Boston area interior designer Meredith Rodday, who you may know from her blog View From My Heels, transformed this formal living room into a light and airy space. I wrote about it here, in a recent issue of Boston Globe Magazine. I’ve included more about Rodday’s design and sources below. Photo by Jessica Delaney.
Jessica Delaney Photography
“I’m not known for formal rooms,” Rodday told me. As such her signature style of light colors with a coastal touch, was just what the homeowners were looking for.
They started by painting the room Benjamin Moore “Navajo White” to tie it together with the home’s family room. Using the warm, creamy white as a base, Rodday added soft white upholstered and warm wood pieces, a dark grounding coffee table, and pretty artwork for a pop of color.
All the fireplaces in the home had awful green marble, which Rodday replaced with classic Cararra marble. The blue/grey veining is reflecting in the gray striations of the Restoration Hardware Nahla rug , which adds a touch of interest but keeps things neutral.
The Lee Industries sofa is upholstered in Serena & Lily washed linen in sand. The McGee & Co. Blaine armchairs have a wood frames with a driftwood finish that adds a bit of earthiness. The baluster profile and finish tie into the Arteriors Everett table. Its oxidized iron-clad surface and base connects with the dark color of the large cocktail table, custom covered in navy Phillip Jeffries Juicy Jute grasscloth.
“The room is very large,” Rodday says, “We needed an anchor on the fireplace, which is off-center, and this worked well.” The Visual Comfort Morris chandelier with polished nickel finish further establishes the center of the seating area, without blocking the artwork.
The colorful artwork cements the focal point for the seating area and is the jumping off point for the accessories which bring color into the room. The piece is “Sapling Grove” by Peter Batchelder, an oil on canvas from Powers Gallery in Acton, Mass.
The indigo leafy vine pattern of the Belgian linen drapery, Novella by Massachusetts textile designer Ellisha Alexina, stands up to the painting without overwhelming it.
Rodday used the fabric for a throw pillow too. Other throw pillows include, from left to right, Susan Connor New York in Madu, Zak + Fox in Postage, Peter Dunham in Kashmir, and a cognac leather McGee & Co. pillow. The brushstroke lamp is by Jana Bek.
The last time we looked at the genius of Boston interior designer Alina Wolhardt, principal of Wolf In Sheep Design, it was to spotlight Joanne Chang’s Flour Bakery in Harvard Square.
Last year in the Boston Globe column “Room to Love,” I wrote about this moody den that Wolhardt designed for Li Ward, the Boston pet and wedding photographer behind Fat Orange Cat Studio, and her husband Dan, photographed by Joyelle West.
Ward first met Wolhardt when she photographed Wolhardt’s rescue dog for the book Rescue Pets of Boston. Then, she photographed Wolhardt’s other dog at her house, where she had created a cozy man cave in a windowless room. Ward hired Wolhardt to do the same for her—a dark little sanctuary where she and her husband could hang out for cocktails and an afternoon read. They dubbed it the opium den.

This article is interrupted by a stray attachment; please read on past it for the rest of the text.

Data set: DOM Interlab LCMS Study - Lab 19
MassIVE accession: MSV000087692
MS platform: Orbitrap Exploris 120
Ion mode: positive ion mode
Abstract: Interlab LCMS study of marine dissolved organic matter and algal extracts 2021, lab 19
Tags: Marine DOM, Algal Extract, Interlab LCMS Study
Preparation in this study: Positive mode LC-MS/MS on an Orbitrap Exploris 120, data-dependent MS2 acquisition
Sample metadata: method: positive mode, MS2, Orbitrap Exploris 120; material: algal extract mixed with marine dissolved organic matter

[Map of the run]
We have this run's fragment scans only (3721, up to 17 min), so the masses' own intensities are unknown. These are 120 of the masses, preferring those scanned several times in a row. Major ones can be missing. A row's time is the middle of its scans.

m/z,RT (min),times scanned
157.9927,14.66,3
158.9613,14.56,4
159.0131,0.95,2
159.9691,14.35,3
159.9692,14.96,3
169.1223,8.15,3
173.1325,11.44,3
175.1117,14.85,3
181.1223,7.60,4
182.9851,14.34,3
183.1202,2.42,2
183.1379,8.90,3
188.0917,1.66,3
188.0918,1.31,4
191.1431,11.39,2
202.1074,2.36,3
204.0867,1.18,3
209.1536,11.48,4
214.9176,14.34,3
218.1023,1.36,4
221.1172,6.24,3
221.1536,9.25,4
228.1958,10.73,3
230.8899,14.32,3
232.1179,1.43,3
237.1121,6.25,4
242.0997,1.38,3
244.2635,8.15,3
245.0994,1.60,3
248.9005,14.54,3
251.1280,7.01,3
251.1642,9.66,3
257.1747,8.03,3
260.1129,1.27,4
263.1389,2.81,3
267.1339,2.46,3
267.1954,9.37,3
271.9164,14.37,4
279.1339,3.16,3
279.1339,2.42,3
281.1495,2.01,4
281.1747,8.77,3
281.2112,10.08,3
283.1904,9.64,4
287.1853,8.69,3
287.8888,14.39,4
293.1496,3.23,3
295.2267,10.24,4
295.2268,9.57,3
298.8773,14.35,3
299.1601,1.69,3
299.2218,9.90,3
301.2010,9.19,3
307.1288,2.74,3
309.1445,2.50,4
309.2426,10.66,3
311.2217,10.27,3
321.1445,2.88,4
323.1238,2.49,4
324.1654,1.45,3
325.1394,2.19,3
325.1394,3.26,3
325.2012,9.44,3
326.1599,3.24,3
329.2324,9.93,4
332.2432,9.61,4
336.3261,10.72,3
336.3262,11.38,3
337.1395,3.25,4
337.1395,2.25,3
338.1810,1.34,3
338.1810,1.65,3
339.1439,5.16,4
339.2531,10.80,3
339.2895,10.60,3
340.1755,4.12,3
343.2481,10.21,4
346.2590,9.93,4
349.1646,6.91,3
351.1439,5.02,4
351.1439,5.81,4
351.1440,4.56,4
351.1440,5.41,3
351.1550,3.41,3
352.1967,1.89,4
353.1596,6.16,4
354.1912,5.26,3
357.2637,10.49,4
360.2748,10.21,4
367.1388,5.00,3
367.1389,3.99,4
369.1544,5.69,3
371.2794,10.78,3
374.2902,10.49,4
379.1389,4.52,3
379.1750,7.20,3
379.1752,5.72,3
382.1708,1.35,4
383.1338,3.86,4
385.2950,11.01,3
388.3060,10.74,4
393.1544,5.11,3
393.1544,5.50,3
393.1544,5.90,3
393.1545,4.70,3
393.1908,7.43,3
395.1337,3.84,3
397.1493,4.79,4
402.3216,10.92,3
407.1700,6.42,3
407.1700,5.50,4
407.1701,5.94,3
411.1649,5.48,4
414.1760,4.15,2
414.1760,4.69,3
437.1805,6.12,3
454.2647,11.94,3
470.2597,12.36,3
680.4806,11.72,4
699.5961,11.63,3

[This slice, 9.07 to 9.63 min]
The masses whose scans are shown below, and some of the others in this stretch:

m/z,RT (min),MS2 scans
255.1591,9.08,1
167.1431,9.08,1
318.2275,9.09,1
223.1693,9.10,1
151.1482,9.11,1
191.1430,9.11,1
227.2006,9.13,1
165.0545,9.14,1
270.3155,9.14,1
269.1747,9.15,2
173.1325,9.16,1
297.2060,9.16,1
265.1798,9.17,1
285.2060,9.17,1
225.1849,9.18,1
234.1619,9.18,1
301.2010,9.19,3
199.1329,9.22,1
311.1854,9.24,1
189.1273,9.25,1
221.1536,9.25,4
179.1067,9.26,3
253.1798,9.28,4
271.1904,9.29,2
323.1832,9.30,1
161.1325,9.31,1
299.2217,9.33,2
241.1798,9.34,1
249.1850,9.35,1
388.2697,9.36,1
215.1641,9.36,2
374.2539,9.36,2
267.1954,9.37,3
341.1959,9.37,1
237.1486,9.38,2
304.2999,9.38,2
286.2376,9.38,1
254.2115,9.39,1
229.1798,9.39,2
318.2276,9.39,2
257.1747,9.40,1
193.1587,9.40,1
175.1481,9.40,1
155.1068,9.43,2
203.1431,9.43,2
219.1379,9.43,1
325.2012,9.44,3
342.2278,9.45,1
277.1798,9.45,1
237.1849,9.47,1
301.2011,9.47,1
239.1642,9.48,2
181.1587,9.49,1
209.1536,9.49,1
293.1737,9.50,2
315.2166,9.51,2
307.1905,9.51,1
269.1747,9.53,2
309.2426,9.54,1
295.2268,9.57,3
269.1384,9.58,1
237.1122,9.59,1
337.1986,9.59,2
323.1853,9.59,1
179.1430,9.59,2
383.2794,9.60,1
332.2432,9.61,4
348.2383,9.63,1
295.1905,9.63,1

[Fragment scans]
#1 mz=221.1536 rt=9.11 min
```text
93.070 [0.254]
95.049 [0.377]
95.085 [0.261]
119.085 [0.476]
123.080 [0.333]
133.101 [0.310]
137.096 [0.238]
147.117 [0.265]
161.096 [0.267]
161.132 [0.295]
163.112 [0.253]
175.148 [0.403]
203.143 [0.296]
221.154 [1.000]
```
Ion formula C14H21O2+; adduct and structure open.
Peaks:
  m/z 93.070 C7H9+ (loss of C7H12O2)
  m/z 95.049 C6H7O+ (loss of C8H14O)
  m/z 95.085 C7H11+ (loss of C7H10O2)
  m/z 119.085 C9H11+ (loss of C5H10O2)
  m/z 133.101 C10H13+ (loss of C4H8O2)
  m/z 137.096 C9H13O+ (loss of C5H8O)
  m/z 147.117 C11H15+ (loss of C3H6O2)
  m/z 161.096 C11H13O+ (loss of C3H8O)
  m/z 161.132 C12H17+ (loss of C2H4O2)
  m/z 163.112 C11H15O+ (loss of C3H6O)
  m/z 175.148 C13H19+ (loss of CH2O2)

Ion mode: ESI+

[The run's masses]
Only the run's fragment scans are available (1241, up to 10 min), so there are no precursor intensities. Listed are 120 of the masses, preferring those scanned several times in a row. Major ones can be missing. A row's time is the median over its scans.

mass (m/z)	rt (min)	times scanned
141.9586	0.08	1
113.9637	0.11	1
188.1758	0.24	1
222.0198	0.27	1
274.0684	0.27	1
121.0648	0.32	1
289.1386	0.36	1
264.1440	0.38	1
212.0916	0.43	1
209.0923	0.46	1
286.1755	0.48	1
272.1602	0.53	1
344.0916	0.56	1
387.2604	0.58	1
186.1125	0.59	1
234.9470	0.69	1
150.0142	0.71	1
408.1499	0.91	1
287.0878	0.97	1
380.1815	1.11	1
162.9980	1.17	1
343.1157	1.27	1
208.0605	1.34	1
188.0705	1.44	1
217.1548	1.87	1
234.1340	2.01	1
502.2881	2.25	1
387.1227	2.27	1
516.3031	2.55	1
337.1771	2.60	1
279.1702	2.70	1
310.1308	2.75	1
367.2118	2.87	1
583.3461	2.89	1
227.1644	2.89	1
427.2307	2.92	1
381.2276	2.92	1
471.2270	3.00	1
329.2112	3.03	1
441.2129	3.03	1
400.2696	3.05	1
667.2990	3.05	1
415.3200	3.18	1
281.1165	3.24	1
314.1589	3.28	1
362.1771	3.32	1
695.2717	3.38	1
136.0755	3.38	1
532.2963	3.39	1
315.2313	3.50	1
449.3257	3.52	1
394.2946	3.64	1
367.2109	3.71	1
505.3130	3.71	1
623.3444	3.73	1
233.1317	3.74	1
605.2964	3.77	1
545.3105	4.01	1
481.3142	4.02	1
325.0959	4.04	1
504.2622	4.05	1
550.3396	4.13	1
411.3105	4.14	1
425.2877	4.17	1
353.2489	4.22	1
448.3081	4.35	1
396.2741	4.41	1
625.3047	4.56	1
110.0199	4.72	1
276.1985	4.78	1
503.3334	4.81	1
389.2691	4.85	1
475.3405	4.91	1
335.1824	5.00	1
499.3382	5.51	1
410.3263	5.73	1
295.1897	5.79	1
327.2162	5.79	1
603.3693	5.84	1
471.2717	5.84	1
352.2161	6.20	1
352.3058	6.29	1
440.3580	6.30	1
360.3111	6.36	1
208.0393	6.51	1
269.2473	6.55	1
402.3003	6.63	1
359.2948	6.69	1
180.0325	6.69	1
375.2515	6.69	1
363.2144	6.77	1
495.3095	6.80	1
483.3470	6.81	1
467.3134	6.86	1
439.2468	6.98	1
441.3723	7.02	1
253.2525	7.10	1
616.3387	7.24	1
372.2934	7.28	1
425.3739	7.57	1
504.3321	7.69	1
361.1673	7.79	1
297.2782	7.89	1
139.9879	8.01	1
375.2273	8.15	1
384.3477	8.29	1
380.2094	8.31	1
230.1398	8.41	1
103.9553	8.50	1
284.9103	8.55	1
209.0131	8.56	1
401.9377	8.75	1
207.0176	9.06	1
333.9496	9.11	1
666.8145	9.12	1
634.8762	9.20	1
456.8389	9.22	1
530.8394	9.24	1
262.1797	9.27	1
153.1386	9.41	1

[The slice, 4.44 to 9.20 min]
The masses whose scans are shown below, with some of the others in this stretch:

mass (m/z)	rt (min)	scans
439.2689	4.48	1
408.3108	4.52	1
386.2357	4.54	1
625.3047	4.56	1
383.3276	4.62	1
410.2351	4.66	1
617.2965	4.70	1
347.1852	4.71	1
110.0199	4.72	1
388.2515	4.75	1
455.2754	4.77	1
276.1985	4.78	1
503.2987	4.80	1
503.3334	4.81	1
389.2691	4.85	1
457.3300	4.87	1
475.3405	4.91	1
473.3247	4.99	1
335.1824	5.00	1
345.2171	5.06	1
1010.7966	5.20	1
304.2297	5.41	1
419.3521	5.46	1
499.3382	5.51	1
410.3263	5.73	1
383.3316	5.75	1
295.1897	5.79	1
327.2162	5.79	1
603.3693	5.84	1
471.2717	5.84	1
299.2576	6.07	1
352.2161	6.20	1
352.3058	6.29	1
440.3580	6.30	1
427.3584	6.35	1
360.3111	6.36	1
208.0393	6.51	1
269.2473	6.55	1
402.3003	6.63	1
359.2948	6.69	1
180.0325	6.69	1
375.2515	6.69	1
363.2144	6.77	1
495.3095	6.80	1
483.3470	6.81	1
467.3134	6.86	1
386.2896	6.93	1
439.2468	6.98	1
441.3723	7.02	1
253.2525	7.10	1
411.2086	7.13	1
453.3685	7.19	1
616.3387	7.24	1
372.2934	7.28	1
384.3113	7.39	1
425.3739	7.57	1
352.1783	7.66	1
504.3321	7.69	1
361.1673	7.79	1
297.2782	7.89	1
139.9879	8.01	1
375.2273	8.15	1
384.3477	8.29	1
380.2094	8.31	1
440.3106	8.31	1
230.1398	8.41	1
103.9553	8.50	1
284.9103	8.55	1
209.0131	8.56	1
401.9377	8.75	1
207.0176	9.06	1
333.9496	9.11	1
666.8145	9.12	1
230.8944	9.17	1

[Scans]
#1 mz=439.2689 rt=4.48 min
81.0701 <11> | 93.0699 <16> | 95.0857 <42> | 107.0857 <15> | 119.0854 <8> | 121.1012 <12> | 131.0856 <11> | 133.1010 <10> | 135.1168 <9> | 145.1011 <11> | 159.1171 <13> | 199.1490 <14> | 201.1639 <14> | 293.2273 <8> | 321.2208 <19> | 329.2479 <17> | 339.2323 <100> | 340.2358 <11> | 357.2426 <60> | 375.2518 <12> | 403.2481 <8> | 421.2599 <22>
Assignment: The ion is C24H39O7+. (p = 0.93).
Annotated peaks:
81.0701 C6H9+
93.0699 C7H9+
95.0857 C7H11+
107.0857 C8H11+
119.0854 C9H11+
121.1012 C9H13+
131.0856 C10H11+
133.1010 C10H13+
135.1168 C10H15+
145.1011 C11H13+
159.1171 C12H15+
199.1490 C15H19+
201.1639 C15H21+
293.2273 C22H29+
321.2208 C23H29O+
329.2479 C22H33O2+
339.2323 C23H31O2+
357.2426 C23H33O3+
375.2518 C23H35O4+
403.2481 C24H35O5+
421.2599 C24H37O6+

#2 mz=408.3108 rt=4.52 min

Wolhardt says, “It took a year to complete this small room but we didn’t want to just force pieces purchased online from various mass-merchandise stores. I really wanted each piece was curated very carefully and that most pieces had history. When trying to create an Old World feel, you can’t force it.”
The dark wall paint color is Benjamin Moore Gray 2121-10. Wolhardt says, “We designed their bedroom to be very light and airy so we wanted to create a ying yang type of thing where one side of this floor is white and the other side to be the opposite.”
Wolhardt went monochrome on the ceiling too, but in a wallpaper, ROMO Rocks in Metallic Eggplant, which has some sparkle to it. “It’s dark gray with some gold undertone sheen, so when the surface light is on, it creates a nice glow,” Wolhardt says.
That fabulous light is the Soleil pendant by Suzanne Kasler forCirca lighting in antique brass, chosen to create a night sky-like feeling. The gold plays off the ornate gilt frames around the space.
“The idea for this room was to create an Old World, almost Victorian feeling with mixed styles, like the room had been curated over years,” Wolhardt says. The blue velvet settee is a Hollywood Regency style, sourced from an Etsy shop. Wolhardt directed the shop owner to refinish the frame in high gloss black. The cat’s name is Bingley.
The coffee table is made from the top of Ward’s childhood desk, trimmed with church railings salvaged by local Boston-based woodworker Nick Doriss of Doriss Design Workshoppe. Doriss also helped them hang a massive live-edge wood headboard that was originally a dining tabletop from Mohr McPherson. They repurposed that table base for the coffee table base here.
The heavy, carved dresser, from Ward’s parents, had been in their bedroom, but when Wolhardt spotted it she immediately asked to move it into the cave. She says, “We didn’t need to do anything to it. Even the mirror on this piece had an antiqued finish to it, which was perfect.”
The artwork is a mix of pieces Ward already owned (antiquing is a hobby), coupled with pieces they found together at Brimfield. Wolhardt says, “We wanted to arrange the pieces like a gallery wall so that she can continue to add artwork as she finds more pieces down the road.”
The floor lamp base is a vintage piece with a new lacey lampshade made by Vintage Shades.
They found the marble top of the side table at Brimfield and purchased the legs from another antique store. “Each piece has a nice little history to it,” Wolhardt says.
To make the room feel nice and cozy brought in many layers and textures. The jewel tone velvets on the upholstered pieces make it feel luxurious. The Cisco chair is custom upholstered in emerald green velvet, a nice contrast to the dark gray walls. Wolhardt says, ”